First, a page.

Metro Vancouver especially vulnerable to climate-change flooding: report
The Vancouver Sun this morning picks up the federal advisory panel’s report on the economic cost of inaction on climate change and puts a local spin on it. Of course, this is a topic that this blog has been banging on about for a long time. I have long been convinced that “dikes were not designed with climate change in mind, so additional risk from climate change remains a concern.” Of course, whenever I said that in public that was instantly dismissed by people like Richmond Mayor Malcolm Brodie – or one of the BC Liberal MLAs, who all sing from the same song sheet. Both federal and provincial governments pretend to be concerned – but not very convincingly since everything they do points in the other direction.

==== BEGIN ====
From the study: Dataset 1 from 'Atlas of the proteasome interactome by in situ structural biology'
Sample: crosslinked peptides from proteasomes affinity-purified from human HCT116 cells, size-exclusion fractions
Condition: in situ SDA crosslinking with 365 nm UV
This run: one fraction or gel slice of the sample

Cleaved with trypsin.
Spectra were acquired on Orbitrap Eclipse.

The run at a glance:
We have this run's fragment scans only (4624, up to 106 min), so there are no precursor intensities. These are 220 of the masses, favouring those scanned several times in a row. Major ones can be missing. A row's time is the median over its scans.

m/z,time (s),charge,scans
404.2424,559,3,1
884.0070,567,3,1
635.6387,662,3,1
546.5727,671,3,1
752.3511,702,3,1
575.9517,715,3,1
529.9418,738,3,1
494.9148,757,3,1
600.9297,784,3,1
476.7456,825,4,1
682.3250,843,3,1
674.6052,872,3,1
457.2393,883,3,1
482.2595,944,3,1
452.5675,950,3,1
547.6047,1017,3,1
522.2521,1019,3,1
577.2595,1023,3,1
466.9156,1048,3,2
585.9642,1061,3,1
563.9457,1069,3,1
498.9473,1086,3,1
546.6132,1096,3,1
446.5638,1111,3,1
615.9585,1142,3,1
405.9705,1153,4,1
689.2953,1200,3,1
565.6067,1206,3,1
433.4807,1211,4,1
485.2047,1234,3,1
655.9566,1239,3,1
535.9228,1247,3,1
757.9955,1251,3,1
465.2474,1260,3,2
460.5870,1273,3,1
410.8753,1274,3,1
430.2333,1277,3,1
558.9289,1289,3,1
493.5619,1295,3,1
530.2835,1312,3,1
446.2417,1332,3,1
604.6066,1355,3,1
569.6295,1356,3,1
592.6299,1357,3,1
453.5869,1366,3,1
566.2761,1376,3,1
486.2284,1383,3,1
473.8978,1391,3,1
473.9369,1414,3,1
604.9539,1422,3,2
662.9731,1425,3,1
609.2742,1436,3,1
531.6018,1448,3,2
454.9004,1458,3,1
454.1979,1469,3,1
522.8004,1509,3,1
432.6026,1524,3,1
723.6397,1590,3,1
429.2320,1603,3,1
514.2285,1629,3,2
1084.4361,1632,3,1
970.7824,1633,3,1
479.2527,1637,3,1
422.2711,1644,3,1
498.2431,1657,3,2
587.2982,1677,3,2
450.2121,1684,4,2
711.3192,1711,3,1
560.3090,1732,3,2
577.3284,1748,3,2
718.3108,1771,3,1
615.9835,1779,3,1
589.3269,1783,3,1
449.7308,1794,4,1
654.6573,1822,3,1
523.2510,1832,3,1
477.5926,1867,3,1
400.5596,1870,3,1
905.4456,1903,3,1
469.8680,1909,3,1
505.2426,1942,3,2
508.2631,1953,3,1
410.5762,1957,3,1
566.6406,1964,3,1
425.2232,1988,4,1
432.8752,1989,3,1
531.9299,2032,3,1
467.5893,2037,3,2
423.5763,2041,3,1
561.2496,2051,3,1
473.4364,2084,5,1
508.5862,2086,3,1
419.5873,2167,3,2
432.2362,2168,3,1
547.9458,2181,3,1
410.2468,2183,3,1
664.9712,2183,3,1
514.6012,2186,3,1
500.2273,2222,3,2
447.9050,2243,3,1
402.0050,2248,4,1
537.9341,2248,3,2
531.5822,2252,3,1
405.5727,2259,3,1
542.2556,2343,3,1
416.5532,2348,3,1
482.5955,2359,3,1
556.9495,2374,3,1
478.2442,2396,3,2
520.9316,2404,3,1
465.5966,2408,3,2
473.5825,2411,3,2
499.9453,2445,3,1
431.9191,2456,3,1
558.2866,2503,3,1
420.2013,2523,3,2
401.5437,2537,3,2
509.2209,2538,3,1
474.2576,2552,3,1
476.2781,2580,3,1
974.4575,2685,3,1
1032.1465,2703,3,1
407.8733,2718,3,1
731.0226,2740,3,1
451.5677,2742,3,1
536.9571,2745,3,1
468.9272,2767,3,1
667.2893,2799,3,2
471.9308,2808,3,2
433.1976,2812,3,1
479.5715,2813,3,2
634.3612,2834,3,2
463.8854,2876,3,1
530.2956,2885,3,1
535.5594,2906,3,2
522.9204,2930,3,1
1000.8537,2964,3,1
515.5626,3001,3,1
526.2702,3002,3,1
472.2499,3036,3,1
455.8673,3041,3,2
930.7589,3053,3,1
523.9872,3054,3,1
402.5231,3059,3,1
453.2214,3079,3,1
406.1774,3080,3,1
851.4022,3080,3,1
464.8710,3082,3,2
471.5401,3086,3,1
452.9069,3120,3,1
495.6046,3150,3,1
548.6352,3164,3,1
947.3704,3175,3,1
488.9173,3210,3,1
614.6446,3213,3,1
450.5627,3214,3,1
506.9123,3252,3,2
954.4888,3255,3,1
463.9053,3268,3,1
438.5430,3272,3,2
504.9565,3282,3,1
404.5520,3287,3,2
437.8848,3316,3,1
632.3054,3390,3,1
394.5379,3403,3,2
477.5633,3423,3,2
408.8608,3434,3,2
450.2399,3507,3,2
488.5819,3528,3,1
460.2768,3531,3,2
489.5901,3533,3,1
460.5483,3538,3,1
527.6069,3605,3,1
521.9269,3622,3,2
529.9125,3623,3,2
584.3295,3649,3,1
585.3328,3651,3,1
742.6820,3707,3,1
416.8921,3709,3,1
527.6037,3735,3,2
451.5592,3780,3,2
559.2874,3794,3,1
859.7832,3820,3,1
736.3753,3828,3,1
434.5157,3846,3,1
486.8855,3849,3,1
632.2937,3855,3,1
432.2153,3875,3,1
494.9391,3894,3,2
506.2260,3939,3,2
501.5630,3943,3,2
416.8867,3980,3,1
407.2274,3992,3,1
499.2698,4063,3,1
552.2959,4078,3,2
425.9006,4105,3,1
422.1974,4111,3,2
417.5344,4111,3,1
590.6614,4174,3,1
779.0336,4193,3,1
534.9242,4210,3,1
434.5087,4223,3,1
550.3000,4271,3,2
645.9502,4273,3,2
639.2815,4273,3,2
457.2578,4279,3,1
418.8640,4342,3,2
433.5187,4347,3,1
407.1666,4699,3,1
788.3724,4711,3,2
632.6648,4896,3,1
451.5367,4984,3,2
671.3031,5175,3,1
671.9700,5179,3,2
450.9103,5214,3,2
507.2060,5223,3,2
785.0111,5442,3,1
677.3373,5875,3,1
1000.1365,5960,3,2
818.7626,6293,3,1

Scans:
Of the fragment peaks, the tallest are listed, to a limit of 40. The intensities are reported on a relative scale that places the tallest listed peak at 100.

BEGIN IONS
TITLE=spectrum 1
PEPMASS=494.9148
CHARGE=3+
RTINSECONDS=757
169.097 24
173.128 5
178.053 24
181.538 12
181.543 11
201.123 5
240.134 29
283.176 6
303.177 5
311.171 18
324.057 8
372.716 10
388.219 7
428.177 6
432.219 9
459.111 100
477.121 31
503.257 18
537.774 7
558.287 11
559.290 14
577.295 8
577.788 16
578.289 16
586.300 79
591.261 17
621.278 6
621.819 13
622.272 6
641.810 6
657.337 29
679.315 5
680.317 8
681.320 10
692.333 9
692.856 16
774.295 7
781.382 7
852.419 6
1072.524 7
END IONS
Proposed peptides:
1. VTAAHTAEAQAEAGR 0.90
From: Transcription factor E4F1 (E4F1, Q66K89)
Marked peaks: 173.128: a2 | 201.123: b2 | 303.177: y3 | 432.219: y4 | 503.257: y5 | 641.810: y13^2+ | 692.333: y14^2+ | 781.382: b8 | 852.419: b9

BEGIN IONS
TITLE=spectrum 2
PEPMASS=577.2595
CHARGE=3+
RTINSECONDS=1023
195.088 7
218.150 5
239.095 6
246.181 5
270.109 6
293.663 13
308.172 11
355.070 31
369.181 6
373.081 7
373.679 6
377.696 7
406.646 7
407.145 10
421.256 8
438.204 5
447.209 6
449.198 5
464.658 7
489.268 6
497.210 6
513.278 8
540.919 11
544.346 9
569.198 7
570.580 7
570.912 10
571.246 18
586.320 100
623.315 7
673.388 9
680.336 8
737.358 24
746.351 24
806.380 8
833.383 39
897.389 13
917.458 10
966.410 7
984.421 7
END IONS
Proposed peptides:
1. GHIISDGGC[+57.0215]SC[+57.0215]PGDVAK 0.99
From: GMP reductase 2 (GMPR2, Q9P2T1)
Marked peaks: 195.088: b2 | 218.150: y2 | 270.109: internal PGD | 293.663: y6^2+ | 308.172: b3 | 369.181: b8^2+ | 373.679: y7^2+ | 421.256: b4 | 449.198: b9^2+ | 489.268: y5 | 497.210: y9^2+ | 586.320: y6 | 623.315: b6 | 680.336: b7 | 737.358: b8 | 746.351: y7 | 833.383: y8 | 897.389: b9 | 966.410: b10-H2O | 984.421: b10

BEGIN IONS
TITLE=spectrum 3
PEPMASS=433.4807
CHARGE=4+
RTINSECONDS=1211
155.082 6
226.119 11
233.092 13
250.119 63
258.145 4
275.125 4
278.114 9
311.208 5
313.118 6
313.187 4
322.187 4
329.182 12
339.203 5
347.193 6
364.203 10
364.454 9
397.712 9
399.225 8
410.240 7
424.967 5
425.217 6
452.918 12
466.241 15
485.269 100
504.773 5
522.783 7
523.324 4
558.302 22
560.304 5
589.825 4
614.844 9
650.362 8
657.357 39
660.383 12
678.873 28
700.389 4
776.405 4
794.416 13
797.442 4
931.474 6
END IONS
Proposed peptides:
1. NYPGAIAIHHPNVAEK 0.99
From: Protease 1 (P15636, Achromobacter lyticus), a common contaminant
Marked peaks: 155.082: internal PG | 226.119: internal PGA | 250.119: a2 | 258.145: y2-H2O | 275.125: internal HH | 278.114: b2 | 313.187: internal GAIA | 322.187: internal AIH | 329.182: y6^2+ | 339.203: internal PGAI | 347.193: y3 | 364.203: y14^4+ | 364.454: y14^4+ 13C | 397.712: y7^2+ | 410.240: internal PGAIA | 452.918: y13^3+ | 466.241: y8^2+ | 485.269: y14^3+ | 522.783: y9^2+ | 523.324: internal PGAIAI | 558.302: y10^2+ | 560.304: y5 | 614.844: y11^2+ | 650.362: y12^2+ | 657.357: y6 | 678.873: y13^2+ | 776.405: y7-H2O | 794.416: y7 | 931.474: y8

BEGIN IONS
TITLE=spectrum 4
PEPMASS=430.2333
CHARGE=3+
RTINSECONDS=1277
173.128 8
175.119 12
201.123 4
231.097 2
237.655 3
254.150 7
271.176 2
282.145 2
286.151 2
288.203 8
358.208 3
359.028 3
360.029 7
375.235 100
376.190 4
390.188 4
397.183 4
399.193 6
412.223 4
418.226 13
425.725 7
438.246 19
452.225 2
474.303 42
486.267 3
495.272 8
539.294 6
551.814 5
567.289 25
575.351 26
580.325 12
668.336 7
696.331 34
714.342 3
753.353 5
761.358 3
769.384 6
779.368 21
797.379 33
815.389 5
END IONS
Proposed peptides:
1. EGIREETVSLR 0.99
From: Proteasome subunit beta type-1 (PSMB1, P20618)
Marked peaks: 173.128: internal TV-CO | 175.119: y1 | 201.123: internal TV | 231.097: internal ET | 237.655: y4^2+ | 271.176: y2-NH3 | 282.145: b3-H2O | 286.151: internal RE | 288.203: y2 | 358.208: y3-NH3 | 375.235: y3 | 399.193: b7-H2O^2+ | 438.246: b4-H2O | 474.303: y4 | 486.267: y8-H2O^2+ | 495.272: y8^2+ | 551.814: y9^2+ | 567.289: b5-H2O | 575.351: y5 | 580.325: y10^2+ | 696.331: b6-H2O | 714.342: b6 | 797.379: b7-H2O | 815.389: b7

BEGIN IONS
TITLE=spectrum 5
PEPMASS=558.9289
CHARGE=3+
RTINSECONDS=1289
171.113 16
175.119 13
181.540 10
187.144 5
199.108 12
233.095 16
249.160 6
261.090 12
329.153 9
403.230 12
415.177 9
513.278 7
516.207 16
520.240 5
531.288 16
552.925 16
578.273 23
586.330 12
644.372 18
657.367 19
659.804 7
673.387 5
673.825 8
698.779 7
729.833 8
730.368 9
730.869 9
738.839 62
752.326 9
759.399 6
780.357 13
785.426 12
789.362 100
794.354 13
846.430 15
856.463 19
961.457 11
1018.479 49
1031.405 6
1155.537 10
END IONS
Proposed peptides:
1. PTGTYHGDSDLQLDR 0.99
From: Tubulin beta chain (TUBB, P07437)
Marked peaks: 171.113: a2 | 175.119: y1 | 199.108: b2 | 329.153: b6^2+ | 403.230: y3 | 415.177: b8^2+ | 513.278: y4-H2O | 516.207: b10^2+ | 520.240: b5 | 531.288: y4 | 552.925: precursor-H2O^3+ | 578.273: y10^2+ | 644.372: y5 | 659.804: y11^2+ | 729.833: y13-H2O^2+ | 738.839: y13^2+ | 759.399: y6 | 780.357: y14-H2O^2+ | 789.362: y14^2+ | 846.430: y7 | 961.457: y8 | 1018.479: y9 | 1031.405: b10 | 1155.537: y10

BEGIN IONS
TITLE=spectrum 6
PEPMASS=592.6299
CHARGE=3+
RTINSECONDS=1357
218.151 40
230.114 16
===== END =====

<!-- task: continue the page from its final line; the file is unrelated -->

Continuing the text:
I think it is very telling that the Sun chooses a picture of the Richmond dyke on the Middle Arm – since that is one of the few that has actually seen some enhancement, as a result of federal and provincial spending on the Olympics. A short section of raised dyke does nothing of course, any more than the Maginot Line defended France from invasion. The flood waters will simply slop around the raised section.
The annual cost of flood damage to dwellings in British Columbia by the 2050s is estimated to be between $2.2 billion at the baseline level to $7.6 billion under the “high climate change” scenario. That translates into an annual per capita cost of $565-$2,146 in B.C., relative to per capita costs of $108 to $364 nationally.
More than 80 per cent of Canadian homes at risk of flooding under the report’s most dire climate change scenario are in Metro Vancouver.
Canada can expect to pay between $21 billion and $43 billion each year by 2050 if it fails to come up with a domestic plan within a global agreement to tackle climate change, the report warns.